I was quite clear that there can be differences in doctrinal understanding between two denominations (or individuals within a single denomination) without either of them denying the one true gospel of Christ. Some orthodox Christians believe that the Bible supports capital punishment while others use the Bible to support their opposition to it. Some believe that the Bible supports pacifism while others use the Bible to support what they consider just wars. This is quite distinct from the essential gospel truth that all Christian denominations believe. All agree that we are saved by grace alone through faith. What is worse than having differences in doctrine? Espousing “another gospel” is.

    Ken:
    Here’s what the Bible says about such divisions and differences:

    1 Corinthians 1:10-12 (Emphasis mine)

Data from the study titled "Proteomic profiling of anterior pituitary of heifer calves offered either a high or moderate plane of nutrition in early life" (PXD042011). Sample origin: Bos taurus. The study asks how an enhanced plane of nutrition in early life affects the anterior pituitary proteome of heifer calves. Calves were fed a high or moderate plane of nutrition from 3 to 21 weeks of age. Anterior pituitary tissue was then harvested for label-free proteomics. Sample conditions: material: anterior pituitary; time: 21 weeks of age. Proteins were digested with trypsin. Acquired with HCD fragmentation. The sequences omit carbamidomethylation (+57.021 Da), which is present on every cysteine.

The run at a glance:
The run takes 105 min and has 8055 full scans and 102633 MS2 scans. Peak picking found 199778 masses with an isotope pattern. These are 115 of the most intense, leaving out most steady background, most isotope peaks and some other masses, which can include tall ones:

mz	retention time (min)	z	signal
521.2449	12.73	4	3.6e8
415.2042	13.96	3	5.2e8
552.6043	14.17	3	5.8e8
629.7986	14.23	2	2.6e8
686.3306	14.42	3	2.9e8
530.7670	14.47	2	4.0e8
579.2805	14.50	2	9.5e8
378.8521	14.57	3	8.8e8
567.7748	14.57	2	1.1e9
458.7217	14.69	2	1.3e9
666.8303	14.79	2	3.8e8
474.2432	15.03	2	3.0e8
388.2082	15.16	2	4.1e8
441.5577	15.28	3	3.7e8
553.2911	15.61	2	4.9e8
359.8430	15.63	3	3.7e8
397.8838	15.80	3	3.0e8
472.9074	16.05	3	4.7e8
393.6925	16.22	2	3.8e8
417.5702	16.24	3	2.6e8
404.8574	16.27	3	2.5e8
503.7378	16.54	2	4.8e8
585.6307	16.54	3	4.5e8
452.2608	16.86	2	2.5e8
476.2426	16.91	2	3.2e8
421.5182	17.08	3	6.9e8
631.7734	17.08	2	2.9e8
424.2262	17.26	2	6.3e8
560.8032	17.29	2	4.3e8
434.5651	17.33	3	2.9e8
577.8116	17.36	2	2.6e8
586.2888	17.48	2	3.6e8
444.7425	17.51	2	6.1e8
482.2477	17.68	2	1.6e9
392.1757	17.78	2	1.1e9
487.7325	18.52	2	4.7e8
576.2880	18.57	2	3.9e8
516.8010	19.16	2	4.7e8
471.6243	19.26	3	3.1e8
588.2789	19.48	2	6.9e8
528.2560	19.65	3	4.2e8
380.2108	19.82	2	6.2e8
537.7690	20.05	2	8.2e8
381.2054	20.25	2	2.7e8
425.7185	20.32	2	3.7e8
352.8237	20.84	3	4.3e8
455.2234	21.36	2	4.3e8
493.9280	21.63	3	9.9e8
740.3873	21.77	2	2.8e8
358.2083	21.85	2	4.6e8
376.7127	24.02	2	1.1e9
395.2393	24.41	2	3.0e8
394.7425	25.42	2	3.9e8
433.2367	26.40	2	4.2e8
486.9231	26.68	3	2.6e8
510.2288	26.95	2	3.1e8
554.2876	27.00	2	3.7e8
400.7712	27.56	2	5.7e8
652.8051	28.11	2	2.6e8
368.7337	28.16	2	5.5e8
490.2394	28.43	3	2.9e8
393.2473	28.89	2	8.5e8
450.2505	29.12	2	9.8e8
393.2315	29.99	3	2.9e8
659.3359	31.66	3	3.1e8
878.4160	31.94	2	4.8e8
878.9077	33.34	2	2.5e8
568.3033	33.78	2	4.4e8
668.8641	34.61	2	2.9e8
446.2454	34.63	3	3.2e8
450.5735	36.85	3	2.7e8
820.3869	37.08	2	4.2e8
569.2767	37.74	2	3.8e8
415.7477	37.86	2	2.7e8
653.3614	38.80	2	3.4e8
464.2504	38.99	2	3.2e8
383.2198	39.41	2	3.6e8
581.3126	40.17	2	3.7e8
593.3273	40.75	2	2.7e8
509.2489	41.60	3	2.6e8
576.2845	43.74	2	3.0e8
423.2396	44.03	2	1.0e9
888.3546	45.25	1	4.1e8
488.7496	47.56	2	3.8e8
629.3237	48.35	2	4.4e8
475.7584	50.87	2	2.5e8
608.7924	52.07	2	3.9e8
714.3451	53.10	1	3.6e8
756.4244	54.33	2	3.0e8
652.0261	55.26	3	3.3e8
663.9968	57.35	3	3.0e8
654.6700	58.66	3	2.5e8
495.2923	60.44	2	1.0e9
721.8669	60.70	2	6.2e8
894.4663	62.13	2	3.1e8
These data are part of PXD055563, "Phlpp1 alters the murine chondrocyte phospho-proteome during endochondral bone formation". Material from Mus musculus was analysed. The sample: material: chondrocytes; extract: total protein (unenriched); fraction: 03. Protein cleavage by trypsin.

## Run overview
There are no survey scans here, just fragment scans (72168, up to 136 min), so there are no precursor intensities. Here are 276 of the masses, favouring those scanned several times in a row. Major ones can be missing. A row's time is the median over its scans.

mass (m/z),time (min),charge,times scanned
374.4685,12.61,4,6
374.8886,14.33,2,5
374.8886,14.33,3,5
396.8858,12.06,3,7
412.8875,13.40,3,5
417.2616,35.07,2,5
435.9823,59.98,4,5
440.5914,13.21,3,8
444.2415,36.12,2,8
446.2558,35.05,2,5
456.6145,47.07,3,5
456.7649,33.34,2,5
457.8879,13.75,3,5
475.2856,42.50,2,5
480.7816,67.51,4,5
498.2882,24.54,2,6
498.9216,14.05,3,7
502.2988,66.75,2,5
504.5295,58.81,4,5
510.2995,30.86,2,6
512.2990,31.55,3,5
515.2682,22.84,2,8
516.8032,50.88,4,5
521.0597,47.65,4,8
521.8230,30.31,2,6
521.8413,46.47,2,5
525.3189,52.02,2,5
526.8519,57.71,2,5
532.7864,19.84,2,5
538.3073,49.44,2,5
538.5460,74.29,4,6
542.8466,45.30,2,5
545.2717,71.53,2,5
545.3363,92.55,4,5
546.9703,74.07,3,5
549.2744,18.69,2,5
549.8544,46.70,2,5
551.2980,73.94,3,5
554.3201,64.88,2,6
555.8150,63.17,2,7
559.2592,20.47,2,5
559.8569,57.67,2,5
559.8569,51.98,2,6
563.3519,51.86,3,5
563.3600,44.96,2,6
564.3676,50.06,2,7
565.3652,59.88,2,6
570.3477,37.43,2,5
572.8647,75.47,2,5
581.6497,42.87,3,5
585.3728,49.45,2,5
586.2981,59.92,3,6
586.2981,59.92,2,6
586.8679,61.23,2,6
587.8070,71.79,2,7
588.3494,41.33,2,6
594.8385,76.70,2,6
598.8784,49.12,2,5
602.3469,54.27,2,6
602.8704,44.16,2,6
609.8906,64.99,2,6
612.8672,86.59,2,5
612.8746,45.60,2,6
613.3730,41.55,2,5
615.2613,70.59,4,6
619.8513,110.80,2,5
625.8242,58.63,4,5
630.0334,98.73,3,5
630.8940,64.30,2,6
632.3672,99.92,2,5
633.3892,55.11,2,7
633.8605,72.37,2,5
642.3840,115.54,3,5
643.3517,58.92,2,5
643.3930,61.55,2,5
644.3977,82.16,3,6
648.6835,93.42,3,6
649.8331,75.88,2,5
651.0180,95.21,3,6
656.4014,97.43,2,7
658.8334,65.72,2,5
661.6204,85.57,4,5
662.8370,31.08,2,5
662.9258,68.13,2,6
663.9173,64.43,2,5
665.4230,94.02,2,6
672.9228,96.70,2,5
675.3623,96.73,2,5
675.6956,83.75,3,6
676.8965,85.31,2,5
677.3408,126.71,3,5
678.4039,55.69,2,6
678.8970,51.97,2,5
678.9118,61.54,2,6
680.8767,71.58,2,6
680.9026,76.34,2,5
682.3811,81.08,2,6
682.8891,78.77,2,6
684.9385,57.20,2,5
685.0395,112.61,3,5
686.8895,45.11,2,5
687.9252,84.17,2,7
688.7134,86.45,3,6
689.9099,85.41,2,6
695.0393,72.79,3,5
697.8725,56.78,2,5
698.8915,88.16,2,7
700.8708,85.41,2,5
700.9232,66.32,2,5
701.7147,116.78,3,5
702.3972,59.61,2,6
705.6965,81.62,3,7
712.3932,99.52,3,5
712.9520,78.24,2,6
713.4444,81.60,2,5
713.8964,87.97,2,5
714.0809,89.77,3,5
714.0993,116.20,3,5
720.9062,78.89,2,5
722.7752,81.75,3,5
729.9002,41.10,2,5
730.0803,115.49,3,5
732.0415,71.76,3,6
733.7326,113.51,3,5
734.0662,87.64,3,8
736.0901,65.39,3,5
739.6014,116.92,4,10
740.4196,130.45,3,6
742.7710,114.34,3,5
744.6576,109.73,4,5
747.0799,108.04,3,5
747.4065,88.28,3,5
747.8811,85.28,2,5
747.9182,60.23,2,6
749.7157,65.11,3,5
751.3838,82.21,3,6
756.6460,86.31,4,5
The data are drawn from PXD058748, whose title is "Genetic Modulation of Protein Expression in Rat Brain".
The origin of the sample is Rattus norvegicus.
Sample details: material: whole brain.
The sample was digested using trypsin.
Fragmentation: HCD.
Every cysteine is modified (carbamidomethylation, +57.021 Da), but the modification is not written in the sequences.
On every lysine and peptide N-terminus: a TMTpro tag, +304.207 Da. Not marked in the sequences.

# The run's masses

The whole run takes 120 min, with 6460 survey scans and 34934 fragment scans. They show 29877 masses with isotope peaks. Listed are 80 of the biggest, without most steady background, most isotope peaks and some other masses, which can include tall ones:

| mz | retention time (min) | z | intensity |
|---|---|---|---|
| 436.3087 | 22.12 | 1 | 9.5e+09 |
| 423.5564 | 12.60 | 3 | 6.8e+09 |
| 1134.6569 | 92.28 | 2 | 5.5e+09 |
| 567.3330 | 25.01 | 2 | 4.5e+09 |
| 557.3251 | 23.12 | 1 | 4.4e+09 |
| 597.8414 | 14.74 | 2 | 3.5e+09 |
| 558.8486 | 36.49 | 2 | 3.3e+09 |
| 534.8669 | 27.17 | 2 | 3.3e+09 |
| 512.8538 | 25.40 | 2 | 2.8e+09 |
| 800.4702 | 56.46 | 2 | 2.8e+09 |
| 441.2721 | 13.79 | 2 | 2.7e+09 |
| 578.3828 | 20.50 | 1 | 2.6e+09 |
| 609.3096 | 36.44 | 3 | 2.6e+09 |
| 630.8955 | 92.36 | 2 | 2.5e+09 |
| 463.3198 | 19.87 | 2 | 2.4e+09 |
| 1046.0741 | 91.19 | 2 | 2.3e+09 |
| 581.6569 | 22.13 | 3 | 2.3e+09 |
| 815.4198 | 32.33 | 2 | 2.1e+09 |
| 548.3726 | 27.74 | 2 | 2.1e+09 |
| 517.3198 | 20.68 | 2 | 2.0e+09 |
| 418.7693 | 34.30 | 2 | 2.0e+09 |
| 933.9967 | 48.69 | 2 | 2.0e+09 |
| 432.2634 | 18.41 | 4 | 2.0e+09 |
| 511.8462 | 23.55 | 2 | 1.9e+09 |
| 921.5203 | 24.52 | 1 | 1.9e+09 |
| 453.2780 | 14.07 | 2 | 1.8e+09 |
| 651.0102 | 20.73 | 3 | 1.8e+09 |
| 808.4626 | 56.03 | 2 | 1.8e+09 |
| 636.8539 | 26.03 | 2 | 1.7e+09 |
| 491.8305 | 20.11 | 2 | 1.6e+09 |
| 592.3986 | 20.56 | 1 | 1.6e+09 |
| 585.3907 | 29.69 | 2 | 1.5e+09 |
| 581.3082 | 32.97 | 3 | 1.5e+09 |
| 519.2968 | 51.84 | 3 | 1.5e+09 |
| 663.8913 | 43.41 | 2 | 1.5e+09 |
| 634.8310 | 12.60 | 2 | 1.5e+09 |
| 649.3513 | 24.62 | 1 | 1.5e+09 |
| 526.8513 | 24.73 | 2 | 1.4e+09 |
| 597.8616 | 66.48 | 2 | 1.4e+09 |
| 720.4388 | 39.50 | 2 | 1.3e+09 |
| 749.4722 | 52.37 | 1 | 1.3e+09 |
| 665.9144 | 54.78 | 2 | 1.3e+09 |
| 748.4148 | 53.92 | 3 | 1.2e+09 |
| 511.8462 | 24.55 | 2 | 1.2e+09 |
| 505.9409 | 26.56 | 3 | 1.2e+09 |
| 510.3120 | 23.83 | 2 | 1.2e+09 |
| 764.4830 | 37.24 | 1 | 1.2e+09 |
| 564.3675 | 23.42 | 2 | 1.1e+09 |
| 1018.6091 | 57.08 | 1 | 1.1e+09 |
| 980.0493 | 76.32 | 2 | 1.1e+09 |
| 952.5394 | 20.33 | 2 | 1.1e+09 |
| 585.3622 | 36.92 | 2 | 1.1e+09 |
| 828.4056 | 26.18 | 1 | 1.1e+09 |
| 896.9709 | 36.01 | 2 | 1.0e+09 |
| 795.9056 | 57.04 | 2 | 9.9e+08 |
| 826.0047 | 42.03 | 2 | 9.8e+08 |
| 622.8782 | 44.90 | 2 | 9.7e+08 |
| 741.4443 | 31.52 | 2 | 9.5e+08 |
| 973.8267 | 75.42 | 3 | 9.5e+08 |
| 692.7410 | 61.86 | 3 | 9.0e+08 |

Now I beseech you, brethren, by the name of our Lord Jesus Christ, that ye all speak the SAME thing, and that there be NO DIVISIONS among you; but that ye be perfectly joined together in the same mind and in the same judgment.
    For it hath been declared unto me of you, my brethren, by them which are of the house of Chloe, that there are CONTENTIONS among you.
    Now this I say, that every one of you saith, I am of Paul; and I of Apollos; and I of Cephas; and I of Christ. Is Christ DIVIDED?

    The doctrinal differences also are in opposition to the “unity of faith” in Ephesians 4:13 as the goal of the Church organizational structure based on apostles, prophets, pastors, teachers, etc.,

    Jim:
    Amen. Total unity and harmony of church doctrine is something that we should aspire to. If all Christians were continually abiding in Christ, there would be no denominations and we would be enjoying that unity. Unfortunately however, this condition did not exist in the time of Paul, it does not exist today even in orthodox Christian denominations, and it certainly does not exist in the Mormon church. It is sad, but it is also reality. I hope you are not pretending that divisions, even serious ones, do not exist between Mormons. I have seen too many Mormon apologists arguing against “singular interpretations” when questioned about LDS scriptures.